Various obstructions beset it, but the purpose was ultimately achieved. "White Christmas," with Mr. Crosby, opened yesterday at the Music Hall. What's more, it is in Technicolor and VistaVision, which is Paramount's new wide-screen device, and it has Danny Kaye, Rosemary Clooney and Vera-Ellen in addition to its focal star. A new batch of Irving Berlin numbers comprises its musical score. Paramount, to put it simply, has done "White Christmas" up brown.
But, oddly enough, the confection is not so tasty as one might suppose. The flavoring is largely in the line-up and not in the output of the cooks. Everyone works hard at the business of singing, dancing and cracking jokes, but the stuff that they work with is minor. It doesn't have the old inspiration and spark.
For one thing, the credited scriptwriters—Norman Krasna, Norman Panama and Melvin Frank—have shown very little imagination in putting together what is sometimes called the "book." They have hacked out a way of getting two teams of entertainers—a pair of celebrated male hoofers and a singing sister act—to a ski lodge in New England (reminiscent of the Holiday Inn) which happens to be run by the good old general of the outfit the fellows Were in during the war. And to show their appreciation of the good old general and the difficult circumstances he appears to be in, they provide free entertainment and call in a big rally of comrades for the Christmas holidays.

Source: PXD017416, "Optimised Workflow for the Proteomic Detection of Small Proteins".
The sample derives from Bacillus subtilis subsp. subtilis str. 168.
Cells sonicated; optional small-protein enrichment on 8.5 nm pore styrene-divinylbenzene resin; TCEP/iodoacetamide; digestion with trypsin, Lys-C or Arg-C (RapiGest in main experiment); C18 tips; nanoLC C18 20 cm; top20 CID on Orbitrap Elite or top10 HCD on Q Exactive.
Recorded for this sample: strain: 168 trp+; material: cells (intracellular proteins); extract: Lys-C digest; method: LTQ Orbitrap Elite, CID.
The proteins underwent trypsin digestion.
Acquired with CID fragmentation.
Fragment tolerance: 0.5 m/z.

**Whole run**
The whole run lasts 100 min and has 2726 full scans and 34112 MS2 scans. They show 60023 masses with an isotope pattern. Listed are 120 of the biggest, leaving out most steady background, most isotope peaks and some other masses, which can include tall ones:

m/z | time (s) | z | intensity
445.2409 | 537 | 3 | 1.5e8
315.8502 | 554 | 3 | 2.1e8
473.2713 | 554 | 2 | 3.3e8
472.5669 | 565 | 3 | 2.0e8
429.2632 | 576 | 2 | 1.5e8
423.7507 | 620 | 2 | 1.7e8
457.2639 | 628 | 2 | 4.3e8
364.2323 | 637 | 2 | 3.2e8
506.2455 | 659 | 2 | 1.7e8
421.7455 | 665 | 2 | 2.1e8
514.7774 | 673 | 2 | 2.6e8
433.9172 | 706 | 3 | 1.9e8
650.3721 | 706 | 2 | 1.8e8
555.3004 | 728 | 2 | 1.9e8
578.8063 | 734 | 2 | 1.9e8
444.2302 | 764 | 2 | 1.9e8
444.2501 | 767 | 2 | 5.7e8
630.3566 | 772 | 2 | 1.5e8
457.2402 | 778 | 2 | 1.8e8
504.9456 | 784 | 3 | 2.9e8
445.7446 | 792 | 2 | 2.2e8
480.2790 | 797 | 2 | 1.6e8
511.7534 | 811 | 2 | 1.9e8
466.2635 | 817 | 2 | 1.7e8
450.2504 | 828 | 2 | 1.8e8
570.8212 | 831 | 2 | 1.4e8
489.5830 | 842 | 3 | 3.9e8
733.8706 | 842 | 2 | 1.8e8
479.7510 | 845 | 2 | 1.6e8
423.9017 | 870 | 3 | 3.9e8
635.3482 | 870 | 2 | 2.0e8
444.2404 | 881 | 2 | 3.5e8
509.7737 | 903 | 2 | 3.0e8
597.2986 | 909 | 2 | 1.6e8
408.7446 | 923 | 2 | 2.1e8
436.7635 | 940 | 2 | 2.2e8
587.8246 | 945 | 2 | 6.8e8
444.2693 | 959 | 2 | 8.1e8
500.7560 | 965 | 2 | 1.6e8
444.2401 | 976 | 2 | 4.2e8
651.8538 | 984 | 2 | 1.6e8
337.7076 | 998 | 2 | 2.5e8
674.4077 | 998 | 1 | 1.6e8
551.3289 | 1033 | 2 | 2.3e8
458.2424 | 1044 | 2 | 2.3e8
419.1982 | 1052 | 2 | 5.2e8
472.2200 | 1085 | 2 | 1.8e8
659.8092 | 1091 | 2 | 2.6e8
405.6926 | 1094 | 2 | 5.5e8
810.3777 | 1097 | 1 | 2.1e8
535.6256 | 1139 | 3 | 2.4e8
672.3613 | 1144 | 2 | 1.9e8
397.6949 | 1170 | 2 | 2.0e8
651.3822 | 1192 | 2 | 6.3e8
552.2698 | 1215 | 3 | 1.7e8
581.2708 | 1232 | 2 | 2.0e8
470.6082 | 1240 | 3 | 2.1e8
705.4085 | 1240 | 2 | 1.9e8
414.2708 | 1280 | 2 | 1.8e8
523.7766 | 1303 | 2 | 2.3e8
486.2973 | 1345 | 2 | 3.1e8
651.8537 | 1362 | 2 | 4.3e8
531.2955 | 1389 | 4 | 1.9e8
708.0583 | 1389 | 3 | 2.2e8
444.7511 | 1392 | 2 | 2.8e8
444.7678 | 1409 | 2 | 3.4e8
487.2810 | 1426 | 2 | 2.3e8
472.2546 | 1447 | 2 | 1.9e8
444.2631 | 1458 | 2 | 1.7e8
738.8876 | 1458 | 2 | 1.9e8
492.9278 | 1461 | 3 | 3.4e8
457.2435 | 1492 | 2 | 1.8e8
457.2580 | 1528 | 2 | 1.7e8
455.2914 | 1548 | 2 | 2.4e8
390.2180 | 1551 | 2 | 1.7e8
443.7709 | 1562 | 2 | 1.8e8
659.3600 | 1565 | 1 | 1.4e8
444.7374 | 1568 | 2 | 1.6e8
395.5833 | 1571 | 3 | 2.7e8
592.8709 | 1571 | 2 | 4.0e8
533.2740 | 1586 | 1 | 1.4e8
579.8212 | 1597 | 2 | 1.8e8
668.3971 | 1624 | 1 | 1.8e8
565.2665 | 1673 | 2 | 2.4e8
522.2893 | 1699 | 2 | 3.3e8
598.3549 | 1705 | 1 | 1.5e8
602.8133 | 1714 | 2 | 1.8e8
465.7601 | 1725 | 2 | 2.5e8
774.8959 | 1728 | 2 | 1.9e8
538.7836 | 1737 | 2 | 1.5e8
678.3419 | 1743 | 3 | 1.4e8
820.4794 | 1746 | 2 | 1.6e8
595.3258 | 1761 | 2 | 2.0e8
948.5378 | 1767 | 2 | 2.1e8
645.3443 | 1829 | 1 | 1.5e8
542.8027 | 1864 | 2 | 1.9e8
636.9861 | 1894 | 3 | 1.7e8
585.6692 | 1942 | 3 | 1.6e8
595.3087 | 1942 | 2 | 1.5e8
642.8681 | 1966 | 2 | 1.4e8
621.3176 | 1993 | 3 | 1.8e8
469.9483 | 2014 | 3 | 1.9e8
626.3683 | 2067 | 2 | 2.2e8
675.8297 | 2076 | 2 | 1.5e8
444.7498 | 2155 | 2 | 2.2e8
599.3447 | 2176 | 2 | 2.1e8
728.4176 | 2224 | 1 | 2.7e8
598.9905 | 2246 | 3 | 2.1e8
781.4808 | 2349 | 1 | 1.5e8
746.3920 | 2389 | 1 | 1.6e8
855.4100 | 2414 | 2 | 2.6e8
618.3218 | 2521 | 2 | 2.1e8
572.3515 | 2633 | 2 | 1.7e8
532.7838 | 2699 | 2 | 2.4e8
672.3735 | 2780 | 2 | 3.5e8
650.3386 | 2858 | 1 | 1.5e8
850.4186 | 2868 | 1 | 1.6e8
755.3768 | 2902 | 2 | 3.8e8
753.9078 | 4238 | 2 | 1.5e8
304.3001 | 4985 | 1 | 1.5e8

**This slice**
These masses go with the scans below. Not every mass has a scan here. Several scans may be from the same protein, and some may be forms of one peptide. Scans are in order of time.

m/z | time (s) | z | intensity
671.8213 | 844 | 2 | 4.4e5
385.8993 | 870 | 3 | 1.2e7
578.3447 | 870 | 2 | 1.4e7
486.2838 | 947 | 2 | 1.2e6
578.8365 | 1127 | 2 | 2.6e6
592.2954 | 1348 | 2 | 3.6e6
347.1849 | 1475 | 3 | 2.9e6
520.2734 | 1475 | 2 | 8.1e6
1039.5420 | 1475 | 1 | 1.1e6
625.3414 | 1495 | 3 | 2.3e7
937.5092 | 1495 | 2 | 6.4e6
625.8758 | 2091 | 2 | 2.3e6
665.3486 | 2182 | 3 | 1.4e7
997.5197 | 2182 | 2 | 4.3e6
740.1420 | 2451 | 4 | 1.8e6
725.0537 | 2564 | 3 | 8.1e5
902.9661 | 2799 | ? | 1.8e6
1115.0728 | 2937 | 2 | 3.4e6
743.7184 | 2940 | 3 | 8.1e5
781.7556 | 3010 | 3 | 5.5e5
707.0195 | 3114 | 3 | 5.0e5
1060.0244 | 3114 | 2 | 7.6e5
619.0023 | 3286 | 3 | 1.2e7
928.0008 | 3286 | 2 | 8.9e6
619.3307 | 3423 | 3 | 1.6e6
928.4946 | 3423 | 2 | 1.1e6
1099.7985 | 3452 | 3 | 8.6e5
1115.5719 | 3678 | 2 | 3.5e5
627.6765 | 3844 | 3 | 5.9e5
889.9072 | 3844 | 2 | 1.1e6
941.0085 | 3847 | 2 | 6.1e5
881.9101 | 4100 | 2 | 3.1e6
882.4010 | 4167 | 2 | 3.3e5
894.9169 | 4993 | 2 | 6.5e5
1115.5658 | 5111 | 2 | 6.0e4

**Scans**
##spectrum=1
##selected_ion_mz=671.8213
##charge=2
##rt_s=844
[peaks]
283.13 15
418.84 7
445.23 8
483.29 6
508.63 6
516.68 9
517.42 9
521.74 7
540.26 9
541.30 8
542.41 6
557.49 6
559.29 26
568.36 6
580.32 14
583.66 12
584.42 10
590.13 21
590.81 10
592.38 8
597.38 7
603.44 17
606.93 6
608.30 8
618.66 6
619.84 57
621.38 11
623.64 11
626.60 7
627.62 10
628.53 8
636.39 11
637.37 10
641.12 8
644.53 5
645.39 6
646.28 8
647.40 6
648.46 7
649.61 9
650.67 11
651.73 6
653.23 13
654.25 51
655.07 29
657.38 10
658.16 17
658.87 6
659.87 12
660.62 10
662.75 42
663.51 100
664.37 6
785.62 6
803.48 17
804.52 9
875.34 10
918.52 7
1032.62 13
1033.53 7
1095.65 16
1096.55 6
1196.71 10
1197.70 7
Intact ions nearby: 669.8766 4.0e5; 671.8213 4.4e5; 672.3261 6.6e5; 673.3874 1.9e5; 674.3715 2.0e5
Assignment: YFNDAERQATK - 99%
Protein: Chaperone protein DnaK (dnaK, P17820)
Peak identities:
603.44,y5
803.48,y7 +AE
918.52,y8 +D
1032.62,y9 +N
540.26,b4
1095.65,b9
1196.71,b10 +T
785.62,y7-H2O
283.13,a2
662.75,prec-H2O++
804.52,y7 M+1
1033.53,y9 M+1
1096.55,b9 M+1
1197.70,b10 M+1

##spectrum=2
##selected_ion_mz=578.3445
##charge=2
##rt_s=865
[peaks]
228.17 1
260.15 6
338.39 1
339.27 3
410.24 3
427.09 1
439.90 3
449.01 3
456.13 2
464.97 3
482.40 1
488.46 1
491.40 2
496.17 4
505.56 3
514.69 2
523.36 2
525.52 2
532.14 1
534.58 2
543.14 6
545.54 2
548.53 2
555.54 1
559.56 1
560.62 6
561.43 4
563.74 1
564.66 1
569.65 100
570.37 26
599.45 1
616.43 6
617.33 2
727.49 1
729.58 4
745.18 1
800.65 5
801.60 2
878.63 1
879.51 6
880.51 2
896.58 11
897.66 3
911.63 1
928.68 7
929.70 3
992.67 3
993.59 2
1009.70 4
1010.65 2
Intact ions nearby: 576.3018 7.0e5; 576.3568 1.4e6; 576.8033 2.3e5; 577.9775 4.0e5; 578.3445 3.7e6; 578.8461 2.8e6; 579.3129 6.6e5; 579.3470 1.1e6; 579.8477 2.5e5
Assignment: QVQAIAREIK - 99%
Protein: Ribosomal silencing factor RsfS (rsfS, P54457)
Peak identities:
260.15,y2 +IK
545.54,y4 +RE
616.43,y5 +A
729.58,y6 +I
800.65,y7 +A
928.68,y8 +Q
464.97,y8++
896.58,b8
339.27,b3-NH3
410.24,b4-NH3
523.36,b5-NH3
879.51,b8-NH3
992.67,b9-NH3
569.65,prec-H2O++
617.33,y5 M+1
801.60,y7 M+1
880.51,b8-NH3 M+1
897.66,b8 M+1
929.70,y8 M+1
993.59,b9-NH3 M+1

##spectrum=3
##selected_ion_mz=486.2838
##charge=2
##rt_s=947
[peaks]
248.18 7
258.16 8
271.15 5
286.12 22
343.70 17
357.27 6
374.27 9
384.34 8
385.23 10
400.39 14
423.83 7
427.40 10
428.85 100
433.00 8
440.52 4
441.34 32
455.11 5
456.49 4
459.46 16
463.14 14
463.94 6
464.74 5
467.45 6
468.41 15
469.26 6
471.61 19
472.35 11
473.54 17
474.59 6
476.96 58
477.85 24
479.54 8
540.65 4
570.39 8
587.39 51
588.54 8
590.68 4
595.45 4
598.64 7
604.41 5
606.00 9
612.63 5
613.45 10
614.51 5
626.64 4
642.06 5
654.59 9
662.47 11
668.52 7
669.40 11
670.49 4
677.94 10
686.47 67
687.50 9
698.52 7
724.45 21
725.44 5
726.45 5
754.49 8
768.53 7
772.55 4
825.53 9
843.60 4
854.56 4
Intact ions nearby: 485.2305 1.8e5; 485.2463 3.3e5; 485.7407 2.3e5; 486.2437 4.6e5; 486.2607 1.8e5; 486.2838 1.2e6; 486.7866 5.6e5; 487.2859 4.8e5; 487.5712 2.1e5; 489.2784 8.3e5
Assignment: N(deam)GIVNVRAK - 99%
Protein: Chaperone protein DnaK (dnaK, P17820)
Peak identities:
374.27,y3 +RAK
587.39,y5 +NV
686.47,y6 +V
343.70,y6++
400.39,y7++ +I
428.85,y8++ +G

It is a routine accumulation of standard romance and sentiment, blessed by a few funny set-ups that are usually grabbed with most effect by Mr. Kaye. And the music of Mr. Berlir is a good bit less than inspired Outside of the old "White Christmas," which is sung at the beginning and the end, there are only a couple of numbers that have a measure of charm. One of these is "Count Your Blessings," a song of reassurance that Mr. Crosby and Miss Clooney chant, and another is "The Best Things Happen While You're Dancing," which Mr. Kaye sings and to which he and Vera-Ellen cavort.
Three numbers are given over to the admiration of generals and Army life, which seems not alone an extravagance but a reckless audacity. Even the sweetness of Dean Jagger as the old general does not justify the expense. Someone's nostalgia for the war years and the U. S. O. tours has taken the show awry.
Fortunately, the use of VistaVision, which is another process of projecting on a wide, flat screen, has made it possible to endow "White Christmas" with a fine pictorial quality. The colors on the big screen are rich and luminous, the images are clear and sharp, and rapid movements are got without blurring—or very little—such as sometimes is seen on other large screens. Director Michael Curtiz has made his picture look good. It is too bad that it doesn't hit the eardrums and the funnybone with equal force...